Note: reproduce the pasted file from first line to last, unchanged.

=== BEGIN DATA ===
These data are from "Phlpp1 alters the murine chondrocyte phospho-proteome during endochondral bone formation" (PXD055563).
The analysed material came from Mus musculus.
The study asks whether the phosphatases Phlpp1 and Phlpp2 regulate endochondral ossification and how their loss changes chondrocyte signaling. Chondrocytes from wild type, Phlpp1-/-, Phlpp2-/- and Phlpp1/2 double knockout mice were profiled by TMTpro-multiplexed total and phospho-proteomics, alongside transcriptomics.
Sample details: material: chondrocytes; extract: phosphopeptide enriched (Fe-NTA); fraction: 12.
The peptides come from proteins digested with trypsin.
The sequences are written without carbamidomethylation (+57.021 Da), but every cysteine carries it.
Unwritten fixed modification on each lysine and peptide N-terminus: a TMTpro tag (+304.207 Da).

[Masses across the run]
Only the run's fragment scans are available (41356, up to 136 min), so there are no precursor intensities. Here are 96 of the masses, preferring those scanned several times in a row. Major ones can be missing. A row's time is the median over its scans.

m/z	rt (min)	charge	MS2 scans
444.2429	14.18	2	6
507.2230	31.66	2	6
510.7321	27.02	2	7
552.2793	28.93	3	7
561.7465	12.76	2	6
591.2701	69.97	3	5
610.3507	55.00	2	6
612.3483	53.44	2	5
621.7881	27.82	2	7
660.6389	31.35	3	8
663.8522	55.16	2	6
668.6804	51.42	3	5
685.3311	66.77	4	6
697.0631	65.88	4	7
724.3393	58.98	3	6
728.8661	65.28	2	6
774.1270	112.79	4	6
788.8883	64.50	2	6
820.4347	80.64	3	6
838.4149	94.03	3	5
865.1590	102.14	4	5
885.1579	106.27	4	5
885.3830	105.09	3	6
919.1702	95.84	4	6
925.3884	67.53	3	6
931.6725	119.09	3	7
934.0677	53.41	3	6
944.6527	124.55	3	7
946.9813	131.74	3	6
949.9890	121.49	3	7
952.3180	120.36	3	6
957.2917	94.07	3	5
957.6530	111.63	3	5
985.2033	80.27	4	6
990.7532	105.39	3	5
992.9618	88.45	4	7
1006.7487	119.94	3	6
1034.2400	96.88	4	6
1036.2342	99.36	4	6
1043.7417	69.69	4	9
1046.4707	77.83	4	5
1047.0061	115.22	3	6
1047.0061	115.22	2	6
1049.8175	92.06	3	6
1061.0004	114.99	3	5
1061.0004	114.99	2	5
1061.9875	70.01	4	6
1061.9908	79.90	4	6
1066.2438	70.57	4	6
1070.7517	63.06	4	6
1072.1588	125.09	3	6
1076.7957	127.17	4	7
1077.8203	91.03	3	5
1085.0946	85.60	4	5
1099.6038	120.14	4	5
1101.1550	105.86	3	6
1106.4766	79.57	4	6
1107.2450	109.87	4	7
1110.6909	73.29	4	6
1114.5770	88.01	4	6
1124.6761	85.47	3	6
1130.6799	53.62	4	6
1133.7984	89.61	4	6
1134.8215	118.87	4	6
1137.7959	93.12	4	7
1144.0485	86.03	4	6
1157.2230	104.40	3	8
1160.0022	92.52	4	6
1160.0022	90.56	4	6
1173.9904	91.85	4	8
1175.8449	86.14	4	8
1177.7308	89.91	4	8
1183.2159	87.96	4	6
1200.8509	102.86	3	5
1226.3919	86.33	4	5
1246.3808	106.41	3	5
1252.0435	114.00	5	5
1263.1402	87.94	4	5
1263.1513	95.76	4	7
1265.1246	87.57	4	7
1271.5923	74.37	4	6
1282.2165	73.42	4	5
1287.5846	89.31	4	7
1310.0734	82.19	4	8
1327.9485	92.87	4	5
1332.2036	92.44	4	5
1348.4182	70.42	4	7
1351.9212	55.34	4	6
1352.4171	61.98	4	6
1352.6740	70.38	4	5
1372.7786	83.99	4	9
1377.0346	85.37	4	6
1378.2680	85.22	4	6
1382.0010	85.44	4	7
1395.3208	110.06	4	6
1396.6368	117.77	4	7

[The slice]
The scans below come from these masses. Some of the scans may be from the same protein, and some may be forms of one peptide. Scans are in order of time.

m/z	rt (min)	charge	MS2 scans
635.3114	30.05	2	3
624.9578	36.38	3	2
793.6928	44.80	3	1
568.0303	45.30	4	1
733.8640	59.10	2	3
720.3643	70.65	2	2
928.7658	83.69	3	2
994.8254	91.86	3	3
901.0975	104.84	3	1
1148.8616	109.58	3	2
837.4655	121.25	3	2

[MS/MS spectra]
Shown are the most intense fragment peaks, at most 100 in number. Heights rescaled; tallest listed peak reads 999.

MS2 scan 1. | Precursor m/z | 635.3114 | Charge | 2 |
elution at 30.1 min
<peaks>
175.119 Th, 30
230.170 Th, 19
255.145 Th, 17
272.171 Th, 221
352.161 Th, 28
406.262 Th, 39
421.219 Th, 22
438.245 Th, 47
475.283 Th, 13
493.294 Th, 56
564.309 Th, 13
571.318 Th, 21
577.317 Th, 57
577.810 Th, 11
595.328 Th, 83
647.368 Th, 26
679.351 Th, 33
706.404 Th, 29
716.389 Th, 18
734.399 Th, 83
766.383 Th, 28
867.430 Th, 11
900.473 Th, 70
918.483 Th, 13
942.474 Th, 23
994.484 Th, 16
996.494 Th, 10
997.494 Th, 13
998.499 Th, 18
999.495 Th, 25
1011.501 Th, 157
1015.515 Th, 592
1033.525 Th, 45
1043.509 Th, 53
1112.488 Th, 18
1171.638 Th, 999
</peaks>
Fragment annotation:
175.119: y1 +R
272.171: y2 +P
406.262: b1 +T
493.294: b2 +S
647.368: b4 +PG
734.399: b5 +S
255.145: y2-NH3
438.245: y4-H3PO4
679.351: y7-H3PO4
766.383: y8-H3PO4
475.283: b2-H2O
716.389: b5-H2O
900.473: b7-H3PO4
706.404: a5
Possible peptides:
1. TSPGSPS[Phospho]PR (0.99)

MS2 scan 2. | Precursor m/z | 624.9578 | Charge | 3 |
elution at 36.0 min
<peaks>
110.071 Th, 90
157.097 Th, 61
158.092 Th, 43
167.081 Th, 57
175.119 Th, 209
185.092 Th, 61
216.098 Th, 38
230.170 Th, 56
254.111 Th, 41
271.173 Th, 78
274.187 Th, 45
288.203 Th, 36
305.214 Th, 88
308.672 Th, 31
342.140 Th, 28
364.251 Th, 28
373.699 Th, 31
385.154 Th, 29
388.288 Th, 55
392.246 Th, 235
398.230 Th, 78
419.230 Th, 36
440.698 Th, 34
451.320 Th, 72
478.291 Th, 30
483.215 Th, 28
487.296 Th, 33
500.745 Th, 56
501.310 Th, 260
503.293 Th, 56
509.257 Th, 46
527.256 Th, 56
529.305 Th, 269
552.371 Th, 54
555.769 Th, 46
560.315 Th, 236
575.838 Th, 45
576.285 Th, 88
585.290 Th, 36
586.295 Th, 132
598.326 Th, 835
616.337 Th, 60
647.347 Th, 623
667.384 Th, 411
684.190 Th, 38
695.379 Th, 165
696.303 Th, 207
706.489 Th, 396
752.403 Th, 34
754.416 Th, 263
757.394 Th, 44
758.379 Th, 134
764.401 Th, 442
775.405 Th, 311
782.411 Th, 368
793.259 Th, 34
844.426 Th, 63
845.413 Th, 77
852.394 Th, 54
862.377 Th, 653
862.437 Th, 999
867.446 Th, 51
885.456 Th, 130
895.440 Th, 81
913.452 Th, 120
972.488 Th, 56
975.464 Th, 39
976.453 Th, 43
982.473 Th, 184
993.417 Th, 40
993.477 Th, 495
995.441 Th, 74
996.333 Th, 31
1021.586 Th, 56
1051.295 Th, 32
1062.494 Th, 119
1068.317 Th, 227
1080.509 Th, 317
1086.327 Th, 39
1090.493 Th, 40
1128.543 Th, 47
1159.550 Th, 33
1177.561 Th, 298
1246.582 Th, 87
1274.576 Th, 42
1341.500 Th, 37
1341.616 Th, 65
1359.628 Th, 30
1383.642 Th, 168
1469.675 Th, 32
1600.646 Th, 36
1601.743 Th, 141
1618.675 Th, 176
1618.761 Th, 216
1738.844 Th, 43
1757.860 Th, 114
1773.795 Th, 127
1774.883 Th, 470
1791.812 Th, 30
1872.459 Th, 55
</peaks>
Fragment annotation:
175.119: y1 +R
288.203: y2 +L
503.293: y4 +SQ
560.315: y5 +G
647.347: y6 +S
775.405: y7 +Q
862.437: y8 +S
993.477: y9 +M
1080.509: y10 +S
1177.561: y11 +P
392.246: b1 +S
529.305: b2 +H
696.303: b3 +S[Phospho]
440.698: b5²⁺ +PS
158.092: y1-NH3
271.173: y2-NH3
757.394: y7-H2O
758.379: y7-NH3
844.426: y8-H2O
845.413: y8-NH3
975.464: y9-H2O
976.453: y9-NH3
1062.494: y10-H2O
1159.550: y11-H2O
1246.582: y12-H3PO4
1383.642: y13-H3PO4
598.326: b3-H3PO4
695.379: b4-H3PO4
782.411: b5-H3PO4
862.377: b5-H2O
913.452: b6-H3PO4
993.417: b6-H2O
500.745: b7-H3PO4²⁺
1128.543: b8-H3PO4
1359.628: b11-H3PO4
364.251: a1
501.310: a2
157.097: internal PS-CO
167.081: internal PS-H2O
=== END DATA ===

These data are from "Phlpp1 alters the murine chondrocyte phospho-proteome during endochondral bone formation" (PXD055563).
The analysed material came from Mus musculus.
The study asks whether the phosphatases Phlpp1 and Phlpp2 regulate endochondral ossification and how their loss changes chondrocyte signaling. Chondrocytes from wild type, Phlpp1-/-, Phlpp2-/- and Phlpp1/2 double knockout mice were profiled by TMTpro-multiplexed total and phospho-proteomics, alongside transcriptomics.
Sample details: material: chondrocytes; extract: phosphopeptide enriched (Fe-NTA); fraction: 12.
The peptides come from proteins digested with trypsin.
The sequences are written without carbamidomethylation (+57.021 Da), but every cysteine carries it.
Unwritten fixed modification on each lysine and peptide N-terminus: a TMTpro tag (+304.207 Da).

[Masses across the run]
Only the run's fragment scans are available (41356, up to 136 min), so there are no precursor intensities. Here are 96 of the masses, preferring those scanned several times in a row. Major ones can be missing. A row's time is the median over its scans.

m/z	rt (min)	charge	MS2 scans
444.2429	14.18	2	6
507.2230	31.66	2	6
510.7321	27.02	2	7
552.2793	28.93	3	7
561.7465	12.76	2	6
591.2701	69.97	3	5
610.3507	55.00	2	6
612.3483	53.44	2	5
621.7881	27.82	2	7
660.6389	31.35	3	8
663.8522	55.16	2	6
668.6804	51.42	3	5
685.3311	66.77	4	6
697.0631	65.88	4	7
724.3393	58.98	3	6
728.8661	65.28	2	6
774.1270	112.79	4	6
788.8883	64.50	2	6
820.4347	80.64	3	6
838.4149	94.03	3	5
865.1590	102.14	4	5
885.1579	106.27	4	5
885.3830	105.09	3	6
919.1702	95.84	4	6
925.3884	67.53	3	6
931.6725	119.09	3	7
934.0677	53.41	3	6
944.6527	124.55	3	7
946.9813	131.74	3	6
949.9890	121.49	3	7
952.3180	120.36	3	6
957.2917	94.07	3	5
957.6530	111.63	3	5
985.2033	80.27	4	6
990.7532	105.39	3	5
992.9618	88.45	4	7
1006.7487	119.94	3	6
1034.2400	96.88	4	6
1036.2342	99.36	4	6
1043.7417	69.69	4	9
1046.4707	77.83	4	5
1047.0061	115.22	3	6
1047.0061	115.22	2	6
1049.8175	92.06	3	6
1061.0004	114.99	3	5
1061.0004	114.99	2	5
1061.9875	70.01	4	6
1061.9908	79.90	4	6
1066.2438	70.57	4	6
1070.7517	63.06	4	6
1072.1588	125.09	3	6
1076.7957	127.17	4	7
1077.8203	91.03	3	5
1085.0946	85.60	4	5
1099.6038	120.14	4	5
1101.1550	105.86	3	6
1106.4766	79.57	4	6
1107.2450	109.87	4	7
1110.6909	73.29	4	6
1114.5770	88.01	4	6
1124.6761	85.47	3	6
1130.6799	53.62	4	6
1133.7984	89.61	4	6
1134.8215	118.87	4	6
1137.7959	93.12	4	7
1144.0485	86.03	4	6
1157.2230	104.40	3	8
1160.0022	92.52	4	6
1160.0022	90.56	4	6
1173.9904	91.85	4	8
1175.8449	86.14	4	8
1177.7308	89.91	4	8
1183.2159	87.96	4	6
1200.8509	102.86	3	5
1226.3919	86.33	4	5
1246.3808	106.41	3	5
1252.0435	114.00	5	5
1263.1402	87.94	4	5
1263.1513	95.76	4	7
1265.1246	87.57	4	7
1271.5923	74.37	4	6
1282.2165	73.42	4	5
1287.5846	89.31	4	7
1310.0734	82.19	4	8
1327.9485	92.87	4	5
1332.2036	92.44	4	5
1348.4182	70.42	4	7
1351.9212	55.34	4	6
1352.4171	61.98	4	6
1352.6740	70.38	4	5
1372.7786	83.99	4	9
1377.0346	85.37	4	6
1378.2680	85.22	4	6
1382.0010	85.44	4	7
1395.3208	110.06	4	6
1396.6368	117.77	4	7

[The slice]
The scans below come from these masses. Some of the scans may be from the same protein, and some may be forms of one peptide. Scans are in order of time.

m/z	rt (min)	charge	MS2 scans
635.3114	30.05	2	3
624.9578	36.38	3	2
793.6928	44.80	3	1
568.0303	45.30	4	1
733.8640	59.10	2	3
720.3643	70.65	2	2
928.7658	83.69	3	2
994.8254	91.86	3	3
901.0975	104.84	3	1
1148.8616	109.58	3	2
837.4655	121.25	3	2

[MS/MS spectra]
Shown are the most intense fragment peaks, at most 100 in number. Heights rescaled; tallest listed peak reads 999.

MS2 scan 1. | Precursor m/z | 635.3114 | Charge | 2 |
elution at 30.1 min
<peaks>
175.119 Th, 30
230.170 Th, 19
255.145 Th, 17
272.171 Th, 221
352.161 Th, 28
406.262 Th, 39
421.219 Th, 22
438.245 Th, 47
475.283 Th, 13
493.294 Th, 56
564.309 Th, 13
571.318 Th, 21
577.317 Th, 57
577.810 Th, 11
595.328 Th, 83
647.368 Th, 26
679.351 Th, 33
706.404 Th, 29
716.389 Th, 18
734.399 Th, 83
766.383 Th, 28
867.430 Th, 11
900.473 Th, 70
918.483 Th, 13
942.474 Th, 23
994.484 Th, 16
996.494 Th, 10
997.494 Th, 13
998.499 Th, 18
999.495 Th, 25
1011.501 Th, 157
1015.515 Th, 592
1033.525 Th, 45
1043.509 Th, 53
1112.488 Th, 18
1171.638 Th, 999
</peaks>
Fragment annotation:
175.119: y1 +R
272.171: y2 +P
406.262: b1 +T
493.294: b2 +S
647.368: b4 +PG
734.399: b5 +S
255.145: y2-NH3
438.245: y4-H3PO4
679.351: y7-H3PO4
766.383: y8-H3PO4
475.283: b2-H2O
716.389: b5-H2O
900.473: b7-H3PO4
706.404: a5
Possible peptides:
1. TSPGSPS[Phospho]PR (0.99)

MS2 scan 2. | Precursor m/z | 624.9578 | Charge | 3 |
elution at 36.0 min
<peaks>
110.071 Th, 90
157.097 Th, 61
158.092 Th, 43
167.081 Th, 57
175.119 Th, 209
185.092 Th, 61
216.098 Th, 38
230.170 Th, 56
254.111 Th, 41
271.173 Th, 78
274.187 Th, 45
288.203 Th, 36
305.214 Th, 88
308.672 Th, 31
342.140 Th, 28
364.251 Th, 28
373.699 Th, 31
385.154 Th, 29
388.288 Th, 55
392.246 Th, 235
398.230 Th, 78
419.230 Th, 36
440.698 Th, 34
451.320 Th, 72
478.291 Th, 30
483.215 Th, 28
487.296 Th, 33
500.745 Th, 56
501.310 Th, 260
503.293 Th, 56
509.257 Th, 46
527.256 Th, 56
529.305 Th, 269
552.371 Th, 54
555.769 Th, 46
560.315 Th, 236
575.838 Th, 45
576.285 Th, 88
585.290 Th, 36
586.295 Th, 132
598.326 Th, 835
616.337 Th, 60
647.347 Th, 623
667.384 Th, 411
684.190 Th, 38
695.379 Th, 165
696.303 Th, 207
706.489 Th, 396
752.403 Th, 34
754.416 Th, 263
757.394 Th, 44
758.379 Th, 134
764.401 Th, 442
775.405 Th, 311
782.411 Th, 368
793.259 Th, 34
844.426 Th, 63
845.413 Th, 77
852.394 Th, 54
862.377 Th, 653
862.437 Th, 999
867.446 Th, 51
885.456 Th, 130
895.440 Th, 81
913.452 Th, 120
972.488 Th, 56
975.464 Th, 39
976.453 Th, 43
982.473 Th, 184
993.417 Th, 40
993.477 Th, 495
995.441 Th, 74
996.333 Th, 31
1021.586 Th, 56
1051.295 Th, 32
1062.494 Th, 119
1068.317 Th, 227
1080.509 Th, 317
1086.327 Th, 39
1090.493 Th, 40
1128.543 Th, 47
1159.550 Th, 33
1177.561 Th, 298
1246.582 Th, 87
1274.576 Th, 42
1341.500 Th, 37
1341.616 Th, 65
1359.628 Th, 30
1383.642 Th, 168
1469.675 Th, 32
1600.646 Th, 36
1601.743 Th, 141
1618.675 Th, 176
1618.761 Th, 216
1738.844 Th, 43
1757.860 Th, 114
1773.795 Th, 127
1774.883 Th, 470
1791.812 Th, 30
1872.459 Th, 55
</peaks>
Fragment annotation:
175.119: y1 +R
288.203: y2 +L
503.293: y4 +SQ
560.315: y5 +G
647.347: y6 +S
775.405: y7 +Q
862.437: y8 +S
993.477: y9 +M
1080.509: y10 +S
1177.561: y11 +P
392.246: b1 +S
529.305: b2 +H
696.303: b3 +S[Phospho]
440.698: b5²⁺ +PS
158.092: y1-NH3
271.173: y2-NH3
757.394: y7-H2O
758.379: y7-NH3
844.426: y8-H2O
845.413: y8-NH3
975.464: y9-H2O
976.453: y9-NH3
1062.494: y10-H2O
1159.550: y11-H2O
1246.582: y12-H3PO4
1383.642: y13-H3PO4
598.326: b3-H3PO4
695.379: b4-H3PO4
782.411: b5-H3PO4
862.377: b5-H2O
913.452: b6-H3PO4
993.417: b6-H2O
500.745: b7-H3PO4²⁺
1128.543: b8-H3PO4
1359.628: b11-H3PO4
364.251: a1
501.310: a2
157.097: internal PS-CO
167.081: internal PS-H2O